The beginning of Shame
When I was four years old our family dog had a litter of puppies. They were these cute, snuggly fur balls. It was so much fun to play with them. They stayed in our screened in porch off the kitchen.
One morning I woke up early. I was eager to play with the puppies, so I put on my slippers and creeped across the cold linoleum floor. Very carefully, very quietly, I opened the door to the screened in porch. Ever so quietly, I made my way over to the box where the mommy dog lay. Lucy, my favorite puppy, was lying in the box next to her mother.
I went to pet her, and she didn’t stir. A sudden coldness grasped me. I tried to pick her up. She didn’t stir. Her little eyes stayed closed. I put her down and made my way back to the kitchen.
I didn’t know what to do. I wasn’t really supposed to go out to the dogs by myself. Still, I felt certain there was something terribly wrong. I was so scared I wanted to sink to the floor. I wanted to disappear.
I forced my little body to move. I half ran, half tiptoed my way to my parent’s room.
Mommy and Daddy were sleeping. I went to Daddy’s side of the bed. I tugged gently on his arm. I half wished he wouldn’t get up. Nevertheless, I tugged harder. “Daddy”, I gave a loud whisper. Then again.
Daddy stirred. His eyes opened. It took a minute for him to focus on me. When he did, he looked annoyed. I wished I could crawl back out and go back to my bed. Lucy needed me, though. So, I stayed.
He asked me what was wrong. I tried to explain about Lucy not answering me, not feeling soft and fluffy.
Suddenly, he threw back the cover and grabbed his robe. I struggled to keep up as he raced to the covered porch. I stood in the doorway while he went out to investigate. He told me to go back inside and help mommy make breakfast.
I heard the screen door open, shut, and open again. I was crouched on the kitchen chair. Daddy came back inside. I saw him give my mother a look. He put up his hands in an “I don’t know” gesture.
I very quietly asked him where the puppies where. I wanted to know when I could play with Lucy.
He sighed and sat down on the kitchen table. He explained to me that someone had left the screen door unlocked. The puppies got out of the door. They climbed through an open space under the porch. There they found broken glass. The puppies ate the glass. The glass cut them inside and they were dead.
He told me we were going to have to bury the puppies. He got a large box and gently put the puppies in it. Then he put on the lid.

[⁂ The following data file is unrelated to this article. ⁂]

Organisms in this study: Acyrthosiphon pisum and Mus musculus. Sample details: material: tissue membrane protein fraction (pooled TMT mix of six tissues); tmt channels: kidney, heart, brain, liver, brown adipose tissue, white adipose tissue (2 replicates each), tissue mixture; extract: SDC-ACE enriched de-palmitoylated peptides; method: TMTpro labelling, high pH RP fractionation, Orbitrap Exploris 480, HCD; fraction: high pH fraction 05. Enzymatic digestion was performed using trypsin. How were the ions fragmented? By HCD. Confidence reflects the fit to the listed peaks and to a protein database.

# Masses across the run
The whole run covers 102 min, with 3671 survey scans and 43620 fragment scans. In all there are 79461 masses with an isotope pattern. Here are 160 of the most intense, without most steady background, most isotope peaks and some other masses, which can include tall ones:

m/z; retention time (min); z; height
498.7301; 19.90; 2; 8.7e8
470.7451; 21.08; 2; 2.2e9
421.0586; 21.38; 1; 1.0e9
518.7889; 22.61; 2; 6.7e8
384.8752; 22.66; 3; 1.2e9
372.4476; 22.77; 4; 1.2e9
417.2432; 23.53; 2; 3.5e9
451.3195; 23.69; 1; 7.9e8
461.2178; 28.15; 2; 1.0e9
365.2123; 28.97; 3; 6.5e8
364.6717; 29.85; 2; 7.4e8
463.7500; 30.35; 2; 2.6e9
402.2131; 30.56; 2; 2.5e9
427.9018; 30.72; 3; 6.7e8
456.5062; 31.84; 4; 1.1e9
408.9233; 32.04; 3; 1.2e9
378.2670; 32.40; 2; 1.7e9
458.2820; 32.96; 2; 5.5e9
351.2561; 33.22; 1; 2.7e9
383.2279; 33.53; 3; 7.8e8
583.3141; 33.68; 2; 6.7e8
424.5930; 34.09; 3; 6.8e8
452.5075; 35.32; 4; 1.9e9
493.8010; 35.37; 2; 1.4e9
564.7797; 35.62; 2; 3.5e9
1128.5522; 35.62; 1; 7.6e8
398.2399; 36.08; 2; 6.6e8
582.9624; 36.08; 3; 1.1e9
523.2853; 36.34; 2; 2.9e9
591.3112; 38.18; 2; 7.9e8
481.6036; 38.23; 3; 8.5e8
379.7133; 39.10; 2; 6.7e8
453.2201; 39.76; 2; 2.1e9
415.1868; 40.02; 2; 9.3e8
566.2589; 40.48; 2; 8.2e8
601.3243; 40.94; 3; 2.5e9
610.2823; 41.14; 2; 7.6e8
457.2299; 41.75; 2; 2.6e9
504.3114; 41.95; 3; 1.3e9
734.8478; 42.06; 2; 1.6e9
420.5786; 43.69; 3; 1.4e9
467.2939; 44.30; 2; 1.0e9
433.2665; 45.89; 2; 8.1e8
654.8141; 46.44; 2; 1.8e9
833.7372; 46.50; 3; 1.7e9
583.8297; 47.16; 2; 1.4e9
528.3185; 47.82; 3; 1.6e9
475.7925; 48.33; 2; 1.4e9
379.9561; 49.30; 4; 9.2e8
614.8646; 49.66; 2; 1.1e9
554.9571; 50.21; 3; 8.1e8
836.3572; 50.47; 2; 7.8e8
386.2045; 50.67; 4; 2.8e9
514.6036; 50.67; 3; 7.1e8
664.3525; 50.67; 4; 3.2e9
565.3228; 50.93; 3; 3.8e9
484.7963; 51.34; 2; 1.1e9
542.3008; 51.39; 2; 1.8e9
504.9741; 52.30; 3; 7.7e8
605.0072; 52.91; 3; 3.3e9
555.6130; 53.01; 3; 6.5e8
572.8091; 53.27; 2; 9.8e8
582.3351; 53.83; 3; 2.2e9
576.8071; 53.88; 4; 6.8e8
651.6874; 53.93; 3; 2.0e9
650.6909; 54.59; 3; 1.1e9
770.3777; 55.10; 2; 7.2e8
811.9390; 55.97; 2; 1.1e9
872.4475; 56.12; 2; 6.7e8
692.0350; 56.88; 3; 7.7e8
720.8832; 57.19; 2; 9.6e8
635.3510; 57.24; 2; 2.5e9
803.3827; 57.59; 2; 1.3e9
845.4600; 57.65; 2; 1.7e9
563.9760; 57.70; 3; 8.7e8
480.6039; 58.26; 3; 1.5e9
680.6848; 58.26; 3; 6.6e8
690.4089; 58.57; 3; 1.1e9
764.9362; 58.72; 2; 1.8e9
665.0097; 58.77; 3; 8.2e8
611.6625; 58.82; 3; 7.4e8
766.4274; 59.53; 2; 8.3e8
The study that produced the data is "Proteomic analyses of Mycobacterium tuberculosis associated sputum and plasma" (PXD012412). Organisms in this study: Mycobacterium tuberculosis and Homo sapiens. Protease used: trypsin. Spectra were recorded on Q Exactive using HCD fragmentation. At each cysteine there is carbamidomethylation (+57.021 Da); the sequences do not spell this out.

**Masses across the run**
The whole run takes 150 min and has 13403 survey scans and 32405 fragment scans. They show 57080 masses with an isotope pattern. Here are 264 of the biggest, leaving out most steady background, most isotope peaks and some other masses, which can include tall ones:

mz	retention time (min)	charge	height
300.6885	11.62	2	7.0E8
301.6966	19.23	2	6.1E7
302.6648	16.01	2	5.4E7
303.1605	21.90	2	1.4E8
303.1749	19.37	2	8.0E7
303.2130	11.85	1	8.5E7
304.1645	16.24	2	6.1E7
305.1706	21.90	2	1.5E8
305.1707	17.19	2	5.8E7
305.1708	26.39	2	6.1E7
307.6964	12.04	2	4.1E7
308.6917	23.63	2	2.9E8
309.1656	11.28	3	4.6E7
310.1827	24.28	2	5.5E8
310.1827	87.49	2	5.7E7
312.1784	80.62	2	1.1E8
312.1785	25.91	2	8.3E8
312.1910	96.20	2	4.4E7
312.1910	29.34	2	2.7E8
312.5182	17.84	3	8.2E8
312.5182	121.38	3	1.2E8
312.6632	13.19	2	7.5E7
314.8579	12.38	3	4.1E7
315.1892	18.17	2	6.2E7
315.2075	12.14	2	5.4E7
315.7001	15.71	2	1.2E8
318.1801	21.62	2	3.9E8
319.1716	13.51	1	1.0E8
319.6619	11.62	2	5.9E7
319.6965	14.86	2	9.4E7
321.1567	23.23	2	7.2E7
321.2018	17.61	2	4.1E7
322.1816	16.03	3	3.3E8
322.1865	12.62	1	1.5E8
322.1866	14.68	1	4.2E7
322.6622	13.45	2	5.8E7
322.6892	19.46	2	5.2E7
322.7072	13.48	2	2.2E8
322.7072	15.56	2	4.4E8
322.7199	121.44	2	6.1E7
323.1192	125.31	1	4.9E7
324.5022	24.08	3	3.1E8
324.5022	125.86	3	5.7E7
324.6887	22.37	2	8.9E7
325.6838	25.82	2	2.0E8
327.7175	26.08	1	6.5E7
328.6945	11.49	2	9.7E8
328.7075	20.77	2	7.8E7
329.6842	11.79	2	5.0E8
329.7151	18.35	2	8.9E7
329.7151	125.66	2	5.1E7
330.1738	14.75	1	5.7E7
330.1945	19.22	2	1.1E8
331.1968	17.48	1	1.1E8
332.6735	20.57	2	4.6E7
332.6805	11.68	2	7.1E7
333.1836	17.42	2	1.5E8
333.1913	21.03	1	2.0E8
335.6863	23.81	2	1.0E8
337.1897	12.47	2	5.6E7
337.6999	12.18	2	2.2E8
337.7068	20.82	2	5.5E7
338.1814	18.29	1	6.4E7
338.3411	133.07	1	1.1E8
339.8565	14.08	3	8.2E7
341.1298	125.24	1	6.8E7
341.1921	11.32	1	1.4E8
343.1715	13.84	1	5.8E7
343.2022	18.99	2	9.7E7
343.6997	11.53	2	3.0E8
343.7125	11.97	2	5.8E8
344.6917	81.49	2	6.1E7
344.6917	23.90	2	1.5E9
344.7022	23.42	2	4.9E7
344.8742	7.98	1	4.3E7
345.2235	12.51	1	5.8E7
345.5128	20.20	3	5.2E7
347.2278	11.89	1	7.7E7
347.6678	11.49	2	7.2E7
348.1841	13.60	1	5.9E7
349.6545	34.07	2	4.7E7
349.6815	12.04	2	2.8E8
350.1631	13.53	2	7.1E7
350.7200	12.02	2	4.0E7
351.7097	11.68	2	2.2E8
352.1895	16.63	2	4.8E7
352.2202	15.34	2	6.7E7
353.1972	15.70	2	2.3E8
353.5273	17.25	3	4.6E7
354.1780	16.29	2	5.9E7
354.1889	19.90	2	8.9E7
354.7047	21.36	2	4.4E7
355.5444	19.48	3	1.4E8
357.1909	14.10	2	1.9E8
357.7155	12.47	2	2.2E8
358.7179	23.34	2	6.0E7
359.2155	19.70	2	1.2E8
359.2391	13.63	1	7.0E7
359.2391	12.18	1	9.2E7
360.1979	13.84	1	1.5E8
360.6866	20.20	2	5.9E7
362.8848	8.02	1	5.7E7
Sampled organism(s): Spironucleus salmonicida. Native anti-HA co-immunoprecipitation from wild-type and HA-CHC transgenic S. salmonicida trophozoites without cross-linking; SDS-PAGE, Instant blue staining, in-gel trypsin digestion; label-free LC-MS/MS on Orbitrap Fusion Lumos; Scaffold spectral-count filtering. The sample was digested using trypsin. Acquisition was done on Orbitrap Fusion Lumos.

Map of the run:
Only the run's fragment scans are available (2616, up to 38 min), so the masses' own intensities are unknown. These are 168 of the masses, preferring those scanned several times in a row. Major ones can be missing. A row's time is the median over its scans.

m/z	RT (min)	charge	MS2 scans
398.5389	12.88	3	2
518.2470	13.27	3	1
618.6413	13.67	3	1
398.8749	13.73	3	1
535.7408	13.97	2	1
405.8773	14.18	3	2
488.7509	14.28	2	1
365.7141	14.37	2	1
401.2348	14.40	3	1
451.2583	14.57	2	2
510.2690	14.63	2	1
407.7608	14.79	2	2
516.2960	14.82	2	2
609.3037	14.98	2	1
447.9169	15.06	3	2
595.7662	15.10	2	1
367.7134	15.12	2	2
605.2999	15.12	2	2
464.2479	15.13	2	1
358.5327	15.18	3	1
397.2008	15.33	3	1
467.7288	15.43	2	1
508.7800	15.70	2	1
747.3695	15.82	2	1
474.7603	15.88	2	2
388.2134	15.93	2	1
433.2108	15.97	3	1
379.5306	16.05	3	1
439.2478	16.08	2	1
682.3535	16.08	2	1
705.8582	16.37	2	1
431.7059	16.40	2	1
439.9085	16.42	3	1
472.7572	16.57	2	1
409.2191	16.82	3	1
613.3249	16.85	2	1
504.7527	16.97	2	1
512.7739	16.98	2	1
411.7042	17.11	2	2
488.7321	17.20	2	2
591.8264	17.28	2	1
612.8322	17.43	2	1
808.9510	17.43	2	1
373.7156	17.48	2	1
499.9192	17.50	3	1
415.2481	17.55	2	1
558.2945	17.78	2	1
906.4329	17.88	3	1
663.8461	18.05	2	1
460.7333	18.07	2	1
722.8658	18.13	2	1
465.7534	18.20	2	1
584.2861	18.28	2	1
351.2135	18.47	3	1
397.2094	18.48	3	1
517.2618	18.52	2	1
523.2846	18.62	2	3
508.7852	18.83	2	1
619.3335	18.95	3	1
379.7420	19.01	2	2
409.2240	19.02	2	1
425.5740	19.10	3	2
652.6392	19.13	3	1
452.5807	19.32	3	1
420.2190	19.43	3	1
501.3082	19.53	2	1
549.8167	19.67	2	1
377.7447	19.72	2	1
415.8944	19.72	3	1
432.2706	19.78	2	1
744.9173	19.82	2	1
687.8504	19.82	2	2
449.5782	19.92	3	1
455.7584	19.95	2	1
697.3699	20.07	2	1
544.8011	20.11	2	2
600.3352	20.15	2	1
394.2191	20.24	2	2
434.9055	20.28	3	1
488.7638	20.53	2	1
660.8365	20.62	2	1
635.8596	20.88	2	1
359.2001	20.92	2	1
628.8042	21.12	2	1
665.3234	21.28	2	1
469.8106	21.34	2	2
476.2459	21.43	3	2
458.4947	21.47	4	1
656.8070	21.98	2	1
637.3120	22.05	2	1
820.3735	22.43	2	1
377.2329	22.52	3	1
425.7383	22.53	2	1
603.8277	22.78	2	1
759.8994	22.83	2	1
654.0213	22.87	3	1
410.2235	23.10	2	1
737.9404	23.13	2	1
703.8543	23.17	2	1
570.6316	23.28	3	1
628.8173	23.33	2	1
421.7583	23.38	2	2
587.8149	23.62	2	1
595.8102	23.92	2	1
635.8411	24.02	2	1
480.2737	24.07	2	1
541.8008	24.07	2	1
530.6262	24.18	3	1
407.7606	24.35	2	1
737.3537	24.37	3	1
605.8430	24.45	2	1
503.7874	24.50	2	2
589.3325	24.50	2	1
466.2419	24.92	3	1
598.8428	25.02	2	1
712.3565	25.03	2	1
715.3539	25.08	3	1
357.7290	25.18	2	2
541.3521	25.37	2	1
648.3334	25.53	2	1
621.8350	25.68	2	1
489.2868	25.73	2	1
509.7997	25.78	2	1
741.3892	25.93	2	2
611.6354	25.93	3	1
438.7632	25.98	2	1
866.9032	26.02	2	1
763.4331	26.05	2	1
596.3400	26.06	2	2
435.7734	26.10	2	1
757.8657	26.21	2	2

He was going to take the puppies up to the forest behind our house and bury them. I didn’t know what bury meant. I didn’t really understand dead. I was sure I was the one who left the door open. Surely my parents weren’t that careless. It was my fault the puppies were going to be up in the forest, cold and alone.
Daddy put on his shoes and picked up the box. He asked me to come with him, but I refused. I climbed up on my yellow foot stool, the one I used to reach the sink, and watched him climb the hill behind our back yard.
Suddenly, I wished I had gone with him. I longed to race after him, to yell for him to wait. Because I knew I was a bad person, a careless person. Because I couldn’t even remember to close a door the puppies would be gone forever. They would be stuck in the wood, cold, lonely, and scared.
Now, frightening as that experience was, there is obviously as back story. No child takes on that level of responsibility unbidden. So, what was life like for little Debby before the puppies died? What made me vulnerable enough to wish I didn’t exist?
Well, one of the earliest memories I have was of being unsafe. My mother took me for swimming lessons. I was about 2 ½. In the dressing room there was a huge window that showed the pool. The only thing was, the water line was above the window. I saw other children diving and swimming under the water.
I was no dummy. I knew I couldn’t stay under the water without breathing. Of course, I could not have told my mother that. I just knew that I couldn’t go in that pool under any circumstances.
I did what any smart kid would do. I threw a huge tantum. I didn’t believe that my mother could keep me safe. I did not trust her, somehow.
At another time, perhaps even before that, my mother left me alone in a shopping mall. It was time to go home, but I didn’t want to leave. So, I dragged my feet. I sat on the ground. I refused to go. I don’t know why my mother didn’t just pick me up. I do know she said something to the effect of get going or I’m going to leave you here.
She did. Much to my surprise and dismay. I saw her walk away. I don’t know if I could see the car. Apparently, she drove around the block, then came back for me. My life was definitely not safe.